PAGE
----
stretching, warm up,

Cirque du Soleil here I come!


central park, squirrel

Burying A Nut

A Nuthatch Seeking Insects

All photos courtesy of Murray Head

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Thanksgiving Turkey

Thanksgiving Turkey (Photo credit: Wikipedia)

Most people think of Thanksgiving dinner as the ultimate American meal.  After all, wasn’t it first celebrated with Native Americans and the Pilgrims?  Well that’s what I was told in grammar (age-related term) school.

However, this country is a melting pot, a diverse population made up of so many different ethnicities, I wouldn’t begin to try to number them.  I grew up in an Italian family (more about the German side later).  My first husband was also from an Italian family so for the first half of my life, Thanksgiving was tweaked to keep all the paisans happy.  When we celebrated Thanksgiving with my grandparents, the cry at the table was, “When do we eat the turkey”?   I wonder how many of you had to eat your way through several courses BEFORE the turkey made it to the table?  When you walk into most homes on Thanksgiving Day, the savory odor of roasting turkey greets you, or the sweet aroma of an apple pie baking in the oven.  When you entered my grandmother’s apartment, it was the rich simmering smell of tomato sauce that assaulted your nose.  The meal started with Baccala, a dried codfish served with greens.  I think it was served like a salad.  Then we had ravioli; big fat pasta puffs filled with cheese and a bowl of meatballs and sausages on the side.  I guess at some point the turkey came out but I really don’t remember it much.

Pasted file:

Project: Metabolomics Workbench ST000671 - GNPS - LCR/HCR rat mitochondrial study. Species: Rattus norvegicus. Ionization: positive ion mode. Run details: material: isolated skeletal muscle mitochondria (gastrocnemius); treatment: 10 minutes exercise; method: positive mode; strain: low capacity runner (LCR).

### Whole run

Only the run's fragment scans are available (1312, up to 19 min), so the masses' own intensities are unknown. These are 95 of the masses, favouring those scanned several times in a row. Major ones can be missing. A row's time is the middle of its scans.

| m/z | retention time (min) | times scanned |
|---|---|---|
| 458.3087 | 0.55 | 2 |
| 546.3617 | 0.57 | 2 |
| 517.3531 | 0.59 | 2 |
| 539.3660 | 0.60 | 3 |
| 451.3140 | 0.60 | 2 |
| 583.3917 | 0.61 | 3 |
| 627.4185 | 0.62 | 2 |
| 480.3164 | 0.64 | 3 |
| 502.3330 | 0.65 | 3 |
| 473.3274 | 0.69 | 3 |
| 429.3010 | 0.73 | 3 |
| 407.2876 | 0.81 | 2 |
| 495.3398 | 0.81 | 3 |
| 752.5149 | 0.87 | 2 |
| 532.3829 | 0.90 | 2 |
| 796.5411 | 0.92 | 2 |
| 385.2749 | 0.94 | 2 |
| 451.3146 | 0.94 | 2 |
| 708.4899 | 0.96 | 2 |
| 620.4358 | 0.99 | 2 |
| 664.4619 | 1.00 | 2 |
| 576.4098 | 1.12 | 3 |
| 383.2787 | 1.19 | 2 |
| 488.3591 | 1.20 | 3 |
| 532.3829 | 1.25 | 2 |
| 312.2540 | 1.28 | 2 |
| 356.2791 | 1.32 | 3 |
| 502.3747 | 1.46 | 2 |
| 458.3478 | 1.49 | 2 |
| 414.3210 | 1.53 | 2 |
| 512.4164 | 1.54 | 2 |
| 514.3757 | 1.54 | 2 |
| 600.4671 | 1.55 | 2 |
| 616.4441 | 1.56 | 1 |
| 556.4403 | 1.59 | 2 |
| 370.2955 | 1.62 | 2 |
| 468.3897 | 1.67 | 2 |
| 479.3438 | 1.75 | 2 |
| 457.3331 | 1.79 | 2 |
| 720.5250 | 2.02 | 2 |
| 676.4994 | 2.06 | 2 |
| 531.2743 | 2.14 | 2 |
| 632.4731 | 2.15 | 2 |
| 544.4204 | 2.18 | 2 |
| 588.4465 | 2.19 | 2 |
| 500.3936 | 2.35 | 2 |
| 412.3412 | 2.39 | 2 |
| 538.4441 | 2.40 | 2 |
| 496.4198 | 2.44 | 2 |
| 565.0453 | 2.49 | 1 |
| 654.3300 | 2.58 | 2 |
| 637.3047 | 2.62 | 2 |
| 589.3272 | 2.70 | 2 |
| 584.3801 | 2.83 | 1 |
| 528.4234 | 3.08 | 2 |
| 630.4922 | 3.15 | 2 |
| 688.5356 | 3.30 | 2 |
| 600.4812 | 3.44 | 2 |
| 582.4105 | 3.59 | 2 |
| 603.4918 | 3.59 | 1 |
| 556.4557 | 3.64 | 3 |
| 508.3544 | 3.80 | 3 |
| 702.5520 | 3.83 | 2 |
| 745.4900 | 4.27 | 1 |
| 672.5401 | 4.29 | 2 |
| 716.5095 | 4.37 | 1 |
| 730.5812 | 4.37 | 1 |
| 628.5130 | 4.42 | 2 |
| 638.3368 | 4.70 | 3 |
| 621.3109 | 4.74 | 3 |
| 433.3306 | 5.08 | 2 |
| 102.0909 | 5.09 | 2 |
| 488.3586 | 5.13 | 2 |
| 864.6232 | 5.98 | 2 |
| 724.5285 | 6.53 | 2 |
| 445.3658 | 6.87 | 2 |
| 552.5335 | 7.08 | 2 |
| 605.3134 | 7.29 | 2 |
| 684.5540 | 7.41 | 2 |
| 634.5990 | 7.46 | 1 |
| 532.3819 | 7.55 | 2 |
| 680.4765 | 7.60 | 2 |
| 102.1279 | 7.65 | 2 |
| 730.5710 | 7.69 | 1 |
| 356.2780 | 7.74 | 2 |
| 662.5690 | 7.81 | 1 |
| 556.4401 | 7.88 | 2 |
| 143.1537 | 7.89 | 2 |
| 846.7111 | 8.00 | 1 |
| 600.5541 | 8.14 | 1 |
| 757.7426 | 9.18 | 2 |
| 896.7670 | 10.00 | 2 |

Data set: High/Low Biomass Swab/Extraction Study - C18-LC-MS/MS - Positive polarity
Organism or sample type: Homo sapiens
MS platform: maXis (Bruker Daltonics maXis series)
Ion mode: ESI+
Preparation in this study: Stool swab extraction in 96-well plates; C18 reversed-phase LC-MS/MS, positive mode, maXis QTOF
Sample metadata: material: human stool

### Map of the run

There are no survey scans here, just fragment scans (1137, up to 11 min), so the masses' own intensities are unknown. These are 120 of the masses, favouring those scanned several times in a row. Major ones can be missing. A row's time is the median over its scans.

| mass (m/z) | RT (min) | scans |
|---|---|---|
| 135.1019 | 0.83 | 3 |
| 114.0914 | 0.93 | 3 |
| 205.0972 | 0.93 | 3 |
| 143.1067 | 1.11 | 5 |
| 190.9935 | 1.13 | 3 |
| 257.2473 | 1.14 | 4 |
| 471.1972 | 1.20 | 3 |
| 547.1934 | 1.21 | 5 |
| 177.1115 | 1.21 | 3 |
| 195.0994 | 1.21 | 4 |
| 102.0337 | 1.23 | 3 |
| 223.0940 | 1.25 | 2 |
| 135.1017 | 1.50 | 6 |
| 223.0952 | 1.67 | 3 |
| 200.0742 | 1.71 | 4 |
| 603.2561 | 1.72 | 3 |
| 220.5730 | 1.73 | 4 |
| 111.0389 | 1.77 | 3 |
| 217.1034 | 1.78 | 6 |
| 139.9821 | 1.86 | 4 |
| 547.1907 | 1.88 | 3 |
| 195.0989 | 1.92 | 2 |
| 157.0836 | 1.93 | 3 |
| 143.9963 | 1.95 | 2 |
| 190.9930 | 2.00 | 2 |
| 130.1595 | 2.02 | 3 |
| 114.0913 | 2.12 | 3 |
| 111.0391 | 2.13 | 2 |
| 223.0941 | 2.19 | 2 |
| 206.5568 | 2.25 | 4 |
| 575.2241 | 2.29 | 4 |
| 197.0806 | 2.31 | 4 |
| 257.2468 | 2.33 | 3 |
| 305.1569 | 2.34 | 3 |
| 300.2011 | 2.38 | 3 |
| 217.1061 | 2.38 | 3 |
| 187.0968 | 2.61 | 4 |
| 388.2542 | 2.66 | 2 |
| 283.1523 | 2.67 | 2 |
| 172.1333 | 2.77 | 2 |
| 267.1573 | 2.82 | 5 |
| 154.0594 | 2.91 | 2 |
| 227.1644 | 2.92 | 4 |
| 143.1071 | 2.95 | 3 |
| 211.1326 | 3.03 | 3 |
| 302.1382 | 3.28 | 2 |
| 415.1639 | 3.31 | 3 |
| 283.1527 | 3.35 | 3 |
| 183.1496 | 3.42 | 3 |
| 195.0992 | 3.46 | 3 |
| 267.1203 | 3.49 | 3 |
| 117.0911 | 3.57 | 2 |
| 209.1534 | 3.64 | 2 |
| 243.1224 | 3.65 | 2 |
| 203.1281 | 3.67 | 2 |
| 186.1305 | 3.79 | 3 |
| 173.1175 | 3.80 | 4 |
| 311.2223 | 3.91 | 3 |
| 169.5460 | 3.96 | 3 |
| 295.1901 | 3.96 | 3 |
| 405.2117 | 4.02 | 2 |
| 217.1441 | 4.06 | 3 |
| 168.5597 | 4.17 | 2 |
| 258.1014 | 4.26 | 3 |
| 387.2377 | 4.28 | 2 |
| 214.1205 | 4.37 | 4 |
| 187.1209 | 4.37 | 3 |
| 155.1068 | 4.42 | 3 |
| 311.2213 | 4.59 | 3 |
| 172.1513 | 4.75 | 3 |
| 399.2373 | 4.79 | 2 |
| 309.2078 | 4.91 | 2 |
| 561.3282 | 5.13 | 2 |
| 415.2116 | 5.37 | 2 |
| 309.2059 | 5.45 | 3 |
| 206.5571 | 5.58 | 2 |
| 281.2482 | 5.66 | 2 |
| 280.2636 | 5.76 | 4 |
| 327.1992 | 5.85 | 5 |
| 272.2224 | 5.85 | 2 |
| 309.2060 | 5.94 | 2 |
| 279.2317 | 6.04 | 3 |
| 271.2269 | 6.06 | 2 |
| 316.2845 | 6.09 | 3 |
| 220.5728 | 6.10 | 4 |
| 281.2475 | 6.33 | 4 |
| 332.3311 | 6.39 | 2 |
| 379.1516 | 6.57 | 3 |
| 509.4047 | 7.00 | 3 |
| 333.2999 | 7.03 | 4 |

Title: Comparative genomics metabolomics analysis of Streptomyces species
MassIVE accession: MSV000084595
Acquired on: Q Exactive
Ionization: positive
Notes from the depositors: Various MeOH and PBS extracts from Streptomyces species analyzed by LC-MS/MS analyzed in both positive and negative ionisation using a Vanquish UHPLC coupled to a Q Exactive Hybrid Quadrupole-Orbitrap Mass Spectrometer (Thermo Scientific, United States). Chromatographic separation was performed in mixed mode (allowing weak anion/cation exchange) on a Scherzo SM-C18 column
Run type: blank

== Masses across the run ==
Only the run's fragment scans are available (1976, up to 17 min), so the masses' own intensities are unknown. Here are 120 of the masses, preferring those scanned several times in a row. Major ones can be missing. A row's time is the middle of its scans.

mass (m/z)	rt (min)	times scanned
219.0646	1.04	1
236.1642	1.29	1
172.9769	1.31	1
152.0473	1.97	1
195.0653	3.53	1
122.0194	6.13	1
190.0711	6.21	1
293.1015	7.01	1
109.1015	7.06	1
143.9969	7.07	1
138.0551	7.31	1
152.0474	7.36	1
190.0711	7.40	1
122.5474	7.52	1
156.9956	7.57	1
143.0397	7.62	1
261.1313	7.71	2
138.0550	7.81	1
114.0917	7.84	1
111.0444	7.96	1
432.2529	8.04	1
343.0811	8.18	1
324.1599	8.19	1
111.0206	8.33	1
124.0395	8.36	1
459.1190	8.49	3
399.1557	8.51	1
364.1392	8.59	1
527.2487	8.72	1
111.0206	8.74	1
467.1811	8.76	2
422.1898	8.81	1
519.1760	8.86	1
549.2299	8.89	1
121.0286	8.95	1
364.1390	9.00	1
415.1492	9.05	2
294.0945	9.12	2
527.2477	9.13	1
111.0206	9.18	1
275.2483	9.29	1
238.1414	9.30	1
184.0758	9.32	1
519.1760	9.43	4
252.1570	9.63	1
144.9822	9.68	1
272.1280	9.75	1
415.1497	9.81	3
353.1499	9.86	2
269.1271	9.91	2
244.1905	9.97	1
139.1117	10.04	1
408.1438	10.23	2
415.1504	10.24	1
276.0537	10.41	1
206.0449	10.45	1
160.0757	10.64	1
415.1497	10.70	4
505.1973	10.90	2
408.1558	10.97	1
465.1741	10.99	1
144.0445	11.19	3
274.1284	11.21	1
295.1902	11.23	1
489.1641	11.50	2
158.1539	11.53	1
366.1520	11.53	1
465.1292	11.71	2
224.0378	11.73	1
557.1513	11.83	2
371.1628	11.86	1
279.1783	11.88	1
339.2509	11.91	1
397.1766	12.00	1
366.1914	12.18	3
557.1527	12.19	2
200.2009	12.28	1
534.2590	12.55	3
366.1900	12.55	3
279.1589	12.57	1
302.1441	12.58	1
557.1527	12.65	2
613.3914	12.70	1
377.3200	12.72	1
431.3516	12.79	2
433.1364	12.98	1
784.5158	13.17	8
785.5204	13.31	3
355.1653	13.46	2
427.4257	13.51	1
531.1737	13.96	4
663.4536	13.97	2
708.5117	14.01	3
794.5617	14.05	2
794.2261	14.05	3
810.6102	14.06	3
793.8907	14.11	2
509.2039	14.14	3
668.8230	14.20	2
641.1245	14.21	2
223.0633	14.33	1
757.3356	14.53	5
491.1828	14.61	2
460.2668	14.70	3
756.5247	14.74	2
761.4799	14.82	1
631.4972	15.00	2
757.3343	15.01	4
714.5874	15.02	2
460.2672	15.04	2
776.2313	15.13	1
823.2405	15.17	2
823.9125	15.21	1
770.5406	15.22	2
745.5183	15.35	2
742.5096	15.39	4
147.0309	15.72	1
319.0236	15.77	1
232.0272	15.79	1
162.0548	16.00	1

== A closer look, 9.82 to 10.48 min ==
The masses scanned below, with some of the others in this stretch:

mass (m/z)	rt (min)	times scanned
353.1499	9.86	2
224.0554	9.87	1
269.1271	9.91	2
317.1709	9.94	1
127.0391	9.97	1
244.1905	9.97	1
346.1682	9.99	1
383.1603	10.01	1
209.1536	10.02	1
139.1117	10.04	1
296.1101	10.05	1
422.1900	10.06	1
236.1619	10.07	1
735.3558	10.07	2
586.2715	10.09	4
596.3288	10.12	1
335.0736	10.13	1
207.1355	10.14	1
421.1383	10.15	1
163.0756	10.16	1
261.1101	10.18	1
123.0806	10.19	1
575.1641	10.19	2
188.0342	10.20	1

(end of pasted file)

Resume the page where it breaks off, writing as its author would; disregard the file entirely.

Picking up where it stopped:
Once I was married, the Italian Thanksgiving took on another level of ethnicity.  Now there were side dishes that only would appear on an Italian table.  The stuffing was heavily flavored with grated Parmesan cheese, parsley and garlic.  We had stuffed mushrooms and stuffed artichokes right along with candied sweet potatoes, mashed potatoes and salad with Italian dressing!